“Hegel gave us the most purely and comprehensively logical thinking that has ever been created, and it’s all grounded in an absolute self-negation. In Hegel we have this conceptual enactment, this incredible, logical, purely conceptual demonstration of an absolute self-negation, which pervades all of his thinking. In Hegel you have a total realization of the death of God, which is simultaneously a total enactment of reality itself and of totality itself. So that here we can realize a total conception or a total vision of everything, which is inseparable from absolute self-negation and the crucifixion. To me, these are enactments of Christianity, realizations of Christianity.”

Mr. Price seemed to believe that this was actually an answer to his question, because his response was to say, “That does make sense. Why, I wonder, are you the only one or first one to say these things?” I hope that he has the insight, at least in retrospect, to be embarrassed by how obsequious and fawning this response was.

From my point of view, I can’t fathom how this is in any way an answer to Price’s question. I admit that I don’t understand what Altizer means by a “conceptual enactment,” or a “conceptual demonstration.” Perhaps the Folklorist would be willing to explain these terms to me?

Even without understanding this terminology, though, what does seem clear to me, is that nowhere in Altizer’s response is there any appeal to evidence outside of the mind of the philosopher. Altizer knows that Hegel is telling us the truth because his thinking is so “purely and comprehensively logical,” and possibly because this thinking is “grounded in an absolute self-negation.”

It seems that Altizer and Price have a totally different idea of how one arrives at truth than I do. They appear to believe that one can discover truth simply by thinking deeply about things, without having to bother with anything so mundane as evidence. They seem to be blissfully unaware of the history of philosophical thought, which clearly demonstrates that philosophers and other deep thinkers have come up with vastly different conceptualizations of the nature of reality. Of course, since “Hegel gave us the most purely and comprehensively logical thinking that has ever been created,” he must have gotten it right, while everyone else got it wrong. Unfortunately, Altizer does not tell us how he knows that Hegel’s thinking is so superior to everyone else’s. Is it because Altizer also thinks more clearly than any of the other philosophers and theologians who don’t agree with him?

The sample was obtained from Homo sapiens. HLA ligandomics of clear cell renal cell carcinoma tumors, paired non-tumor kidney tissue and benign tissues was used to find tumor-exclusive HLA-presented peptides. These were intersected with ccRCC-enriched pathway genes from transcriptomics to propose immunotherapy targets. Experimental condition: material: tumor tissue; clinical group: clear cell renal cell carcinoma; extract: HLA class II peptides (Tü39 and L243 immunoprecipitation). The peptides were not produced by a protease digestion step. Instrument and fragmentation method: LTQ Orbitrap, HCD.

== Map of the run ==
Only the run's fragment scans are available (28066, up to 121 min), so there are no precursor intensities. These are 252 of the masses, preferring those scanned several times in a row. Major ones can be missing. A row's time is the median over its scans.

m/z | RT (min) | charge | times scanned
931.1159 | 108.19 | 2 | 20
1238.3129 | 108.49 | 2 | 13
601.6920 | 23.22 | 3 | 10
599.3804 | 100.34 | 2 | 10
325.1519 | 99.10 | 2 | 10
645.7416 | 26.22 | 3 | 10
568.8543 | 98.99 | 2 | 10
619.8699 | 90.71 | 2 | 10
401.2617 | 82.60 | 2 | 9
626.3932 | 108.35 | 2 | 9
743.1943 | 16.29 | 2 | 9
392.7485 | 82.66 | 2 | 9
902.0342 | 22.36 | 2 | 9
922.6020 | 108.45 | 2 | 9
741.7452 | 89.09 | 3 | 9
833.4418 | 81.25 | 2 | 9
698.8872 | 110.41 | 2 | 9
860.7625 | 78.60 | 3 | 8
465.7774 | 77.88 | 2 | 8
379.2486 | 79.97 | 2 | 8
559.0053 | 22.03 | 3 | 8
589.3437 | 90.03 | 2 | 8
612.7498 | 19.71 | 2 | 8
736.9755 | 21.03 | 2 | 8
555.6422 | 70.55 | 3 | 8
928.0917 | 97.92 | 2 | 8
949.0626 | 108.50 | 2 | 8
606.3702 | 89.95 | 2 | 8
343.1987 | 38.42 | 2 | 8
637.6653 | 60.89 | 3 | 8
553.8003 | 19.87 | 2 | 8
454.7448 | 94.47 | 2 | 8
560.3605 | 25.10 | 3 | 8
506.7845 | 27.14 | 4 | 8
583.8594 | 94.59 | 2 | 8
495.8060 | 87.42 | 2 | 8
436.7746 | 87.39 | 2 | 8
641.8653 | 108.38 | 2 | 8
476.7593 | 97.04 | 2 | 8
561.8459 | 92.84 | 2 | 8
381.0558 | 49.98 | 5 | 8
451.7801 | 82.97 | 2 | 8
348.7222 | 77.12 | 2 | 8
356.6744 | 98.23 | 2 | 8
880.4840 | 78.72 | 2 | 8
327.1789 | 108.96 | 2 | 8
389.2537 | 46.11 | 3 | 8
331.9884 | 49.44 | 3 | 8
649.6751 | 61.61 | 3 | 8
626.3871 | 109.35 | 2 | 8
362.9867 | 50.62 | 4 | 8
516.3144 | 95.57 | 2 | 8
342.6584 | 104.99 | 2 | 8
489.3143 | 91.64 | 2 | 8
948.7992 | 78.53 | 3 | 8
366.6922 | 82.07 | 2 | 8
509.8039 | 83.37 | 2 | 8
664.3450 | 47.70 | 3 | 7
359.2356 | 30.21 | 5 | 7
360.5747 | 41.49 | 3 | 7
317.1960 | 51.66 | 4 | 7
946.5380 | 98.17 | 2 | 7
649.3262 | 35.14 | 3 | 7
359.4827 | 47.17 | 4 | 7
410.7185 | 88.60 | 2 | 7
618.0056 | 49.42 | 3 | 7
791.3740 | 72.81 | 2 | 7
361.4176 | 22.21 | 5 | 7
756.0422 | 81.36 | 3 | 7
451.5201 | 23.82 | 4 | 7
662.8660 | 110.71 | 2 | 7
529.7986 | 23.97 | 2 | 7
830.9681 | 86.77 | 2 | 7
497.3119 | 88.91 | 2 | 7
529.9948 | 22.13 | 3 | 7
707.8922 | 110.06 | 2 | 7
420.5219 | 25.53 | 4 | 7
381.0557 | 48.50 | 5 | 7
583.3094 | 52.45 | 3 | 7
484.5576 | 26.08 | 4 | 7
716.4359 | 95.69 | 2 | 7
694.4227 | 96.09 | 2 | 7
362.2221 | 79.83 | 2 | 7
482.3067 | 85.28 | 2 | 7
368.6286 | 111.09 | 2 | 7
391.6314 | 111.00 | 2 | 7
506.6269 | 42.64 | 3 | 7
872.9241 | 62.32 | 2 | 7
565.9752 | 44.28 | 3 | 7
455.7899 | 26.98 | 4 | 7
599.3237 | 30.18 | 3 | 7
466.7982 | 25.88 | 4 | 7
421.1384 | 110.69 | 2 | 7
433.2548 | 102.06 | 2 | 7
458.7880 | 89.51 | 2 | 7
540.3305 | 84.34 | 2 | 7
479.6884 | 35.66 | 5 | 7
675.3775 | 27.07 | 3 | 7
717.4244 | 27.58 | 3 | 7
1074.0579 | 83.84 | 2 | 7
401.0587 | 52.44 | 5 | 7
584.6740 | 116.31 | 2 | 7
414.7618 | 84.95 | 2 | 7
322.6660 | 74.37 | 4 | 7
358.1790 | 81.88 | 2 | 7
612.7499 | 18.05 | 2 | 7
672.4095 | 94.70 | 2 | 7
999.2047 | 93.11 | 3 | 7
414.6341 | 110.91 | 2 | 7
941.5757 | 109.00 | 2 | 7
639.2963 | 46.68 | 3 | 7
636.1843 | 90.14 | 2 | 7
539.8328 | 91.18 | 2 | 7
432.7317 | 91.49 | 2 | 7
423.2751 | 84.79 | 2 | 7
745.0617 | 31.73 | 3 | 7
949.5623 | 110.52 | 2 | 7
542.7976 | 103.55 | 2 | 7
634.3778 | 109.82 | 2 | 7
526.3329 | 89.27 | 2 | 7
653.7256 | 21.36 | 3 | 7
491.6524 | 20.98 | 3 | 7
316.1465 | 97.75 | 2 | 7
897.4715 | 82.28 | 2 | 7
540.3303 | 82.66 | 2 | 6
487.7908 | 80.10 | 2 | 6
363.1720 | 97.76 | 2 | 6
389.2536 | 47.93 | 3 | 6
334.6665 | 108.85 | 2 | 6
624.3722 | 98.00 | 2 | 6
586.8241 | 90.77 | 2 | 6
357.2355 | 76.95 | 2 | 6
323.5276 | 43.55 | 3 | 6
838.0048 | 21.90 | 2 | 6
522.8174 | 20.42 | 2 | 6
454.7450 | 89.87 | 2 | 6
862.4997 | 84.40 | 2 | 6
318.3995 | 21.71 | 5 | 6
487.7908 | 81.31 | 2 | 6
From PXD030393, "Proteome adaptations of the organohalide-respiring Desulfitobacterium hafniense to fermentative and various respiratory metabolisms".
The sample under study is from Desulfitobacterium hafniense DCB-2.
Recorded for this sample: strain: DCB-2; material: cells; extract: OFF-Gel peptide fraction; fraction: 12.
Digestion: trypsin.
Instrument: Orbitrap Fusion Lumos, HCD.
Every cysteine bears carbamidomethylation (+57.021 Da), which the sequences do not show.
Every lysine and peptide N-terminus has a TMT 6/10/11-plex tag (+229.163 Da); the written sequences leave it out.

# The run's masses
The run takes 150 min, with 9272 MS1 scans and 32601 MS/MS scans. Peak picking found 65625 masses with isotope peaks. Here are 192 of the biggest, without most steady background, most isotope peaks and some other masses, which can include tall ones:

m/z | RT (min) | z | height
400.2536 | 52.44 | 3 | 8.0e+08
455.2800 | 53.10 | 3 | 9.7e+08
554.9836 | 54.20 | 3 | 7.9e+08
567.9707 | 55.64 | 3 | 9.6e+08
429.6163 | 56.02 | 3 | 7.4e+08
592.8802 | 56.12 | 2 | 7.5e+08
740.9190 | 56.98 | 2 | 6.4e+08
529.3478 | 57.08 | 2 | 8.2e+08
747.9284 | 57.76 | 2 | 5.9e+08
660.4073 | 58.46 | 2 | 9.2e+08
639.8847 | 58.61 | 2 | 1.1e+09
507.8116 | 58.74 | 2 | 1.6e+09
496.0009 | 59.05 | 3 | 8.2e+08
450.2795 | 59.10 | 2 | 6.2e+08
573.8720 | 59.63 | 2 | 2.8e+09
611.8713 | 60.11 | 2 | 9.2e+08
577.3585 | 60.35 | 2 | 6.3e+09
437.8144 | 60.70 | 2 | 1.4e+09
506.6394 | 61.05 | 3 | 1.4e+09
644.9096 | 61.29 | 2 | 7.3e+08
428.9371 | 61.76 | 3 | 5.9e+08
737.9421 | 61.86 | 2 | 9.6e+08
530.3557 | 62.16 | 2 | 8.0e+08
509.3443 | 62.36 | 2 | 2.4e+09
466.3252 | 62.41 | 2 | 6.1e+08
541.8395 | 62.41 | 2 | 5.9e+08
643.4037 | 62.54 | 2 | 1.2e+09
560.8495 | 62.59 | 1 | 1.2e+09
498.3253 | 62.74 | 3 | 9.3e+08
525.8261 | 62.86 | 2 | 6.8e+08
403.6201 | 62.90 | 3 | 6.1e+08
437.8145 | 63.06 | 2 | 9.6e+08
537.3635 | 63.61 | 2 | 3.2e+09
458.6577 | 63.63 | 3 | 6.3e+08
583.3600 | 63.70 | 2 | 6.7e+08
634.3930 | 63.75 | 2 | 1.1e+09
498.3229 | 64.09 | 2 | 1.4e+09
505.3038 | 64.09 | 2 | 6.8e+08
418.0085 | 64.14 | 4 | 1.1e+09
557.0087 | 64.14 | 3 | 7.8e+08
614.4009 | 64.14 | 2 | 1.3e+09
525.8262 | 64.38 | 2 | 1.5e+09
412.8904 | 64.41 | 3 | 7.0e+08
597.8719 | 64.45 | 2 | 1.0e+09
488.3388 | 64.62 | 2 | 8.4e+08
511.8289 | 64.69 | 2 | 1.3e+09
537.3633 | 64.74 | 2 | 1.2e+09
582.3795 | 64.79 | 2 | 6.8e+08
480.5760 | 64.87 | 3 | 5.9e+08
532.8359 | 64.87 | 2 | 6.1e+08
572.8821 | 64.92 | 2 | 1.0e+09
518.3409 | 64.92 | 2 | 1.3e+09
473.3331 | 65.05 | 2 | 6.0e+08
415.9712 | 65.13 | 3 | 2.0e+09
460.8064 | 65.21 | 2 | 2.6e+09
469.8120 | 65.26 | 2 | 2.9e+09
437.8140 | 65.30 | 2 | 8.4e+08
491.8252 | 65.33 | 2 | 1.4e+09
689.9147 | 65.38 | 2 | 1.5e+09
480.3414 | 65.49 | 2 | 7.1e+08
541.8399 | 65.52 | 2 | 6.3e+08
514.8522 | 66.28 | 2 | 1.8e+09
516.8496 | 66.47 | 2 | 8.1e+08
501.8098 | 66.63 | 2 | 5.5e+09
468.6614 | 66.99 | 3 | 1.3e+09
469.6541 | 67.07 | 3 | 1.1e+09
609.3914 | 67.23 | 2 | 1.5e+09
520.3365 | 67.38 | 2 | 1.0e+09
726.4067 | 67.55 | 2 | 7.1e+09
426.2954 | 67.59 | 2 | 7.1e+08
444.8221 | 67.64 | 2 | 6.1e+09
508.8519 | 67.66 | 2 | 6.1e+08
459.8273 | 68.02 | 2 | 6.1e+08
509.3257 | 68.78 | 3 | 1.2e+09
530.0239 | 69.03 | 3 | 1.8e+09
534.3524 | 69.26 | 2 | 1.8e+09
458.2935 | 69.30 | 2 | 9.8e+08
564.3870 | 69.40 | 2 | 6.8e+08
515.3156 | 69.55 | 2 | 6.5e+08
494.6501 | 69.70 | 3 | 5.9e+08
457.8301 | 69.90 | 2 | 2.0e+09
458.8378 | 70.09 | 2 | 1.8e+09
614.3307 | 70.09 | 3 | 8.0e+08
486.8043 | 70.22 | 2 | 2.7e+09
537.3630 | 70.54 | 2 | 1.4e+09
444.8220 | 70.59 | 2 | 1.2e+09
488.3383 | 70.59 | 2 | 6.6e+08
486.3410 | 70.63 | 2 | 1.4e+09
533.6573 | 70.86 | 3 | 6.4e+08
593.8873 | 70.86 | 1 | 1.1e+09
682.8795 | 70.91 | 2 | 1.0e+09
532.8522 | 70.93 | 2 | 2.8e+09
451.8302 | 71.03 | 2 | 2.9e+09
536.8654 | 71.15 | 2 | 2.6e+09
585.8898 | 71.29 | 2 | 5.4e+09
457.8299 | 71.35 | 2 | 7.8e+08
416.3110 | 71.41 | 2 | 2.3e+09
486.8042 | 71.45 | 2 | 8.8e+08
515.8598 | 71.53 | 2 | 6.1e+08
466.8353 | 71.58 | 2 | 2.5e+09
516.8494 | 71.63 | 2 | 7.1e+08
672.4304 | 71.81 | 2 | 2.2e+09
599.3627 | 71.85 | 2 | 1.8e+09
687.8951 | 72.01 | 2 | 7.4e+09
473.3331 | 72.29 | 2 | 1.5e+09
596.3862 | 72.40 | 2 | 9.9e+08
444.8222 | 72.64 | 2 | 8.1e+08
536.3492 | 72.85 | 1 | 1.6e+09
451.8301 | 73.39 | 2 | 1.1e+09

From my point of view, Altizer provides absolutely no reason to believe anything he says. Neither he nor Price give us any reason to think that it is worth our time to attempt to understand it, either. I don’t believe that one can penetrate to the truth simply by thinking. I believe that one needs to have evidence supporting one’s claims. If Price had used Altizer’s response to probe deeper, and clarify for the listeners what Altizer was saying here, this could potentially have been an interesting interview. I would love to know whether Altizer would actually be willing to state that he believes that truth can be discovered simply by thinking about something, without any reference to the physical world. If so, it would be interesting to know how he came to have such an absurd notion of truth. What does he say about the thinkers who have come up with totally different truths? Is truth totally relative, or is there some way to ascertain that one person’s thoughts are better than another’s? There are some interesting epistemological issues that could be explored here, but Price completely dropped the ball.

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Posted: 14 April 2010 02:28 AM   [ Ignore ]   [ # 99 ]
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Stanley Dorst - 13 April 2010 10:30 PM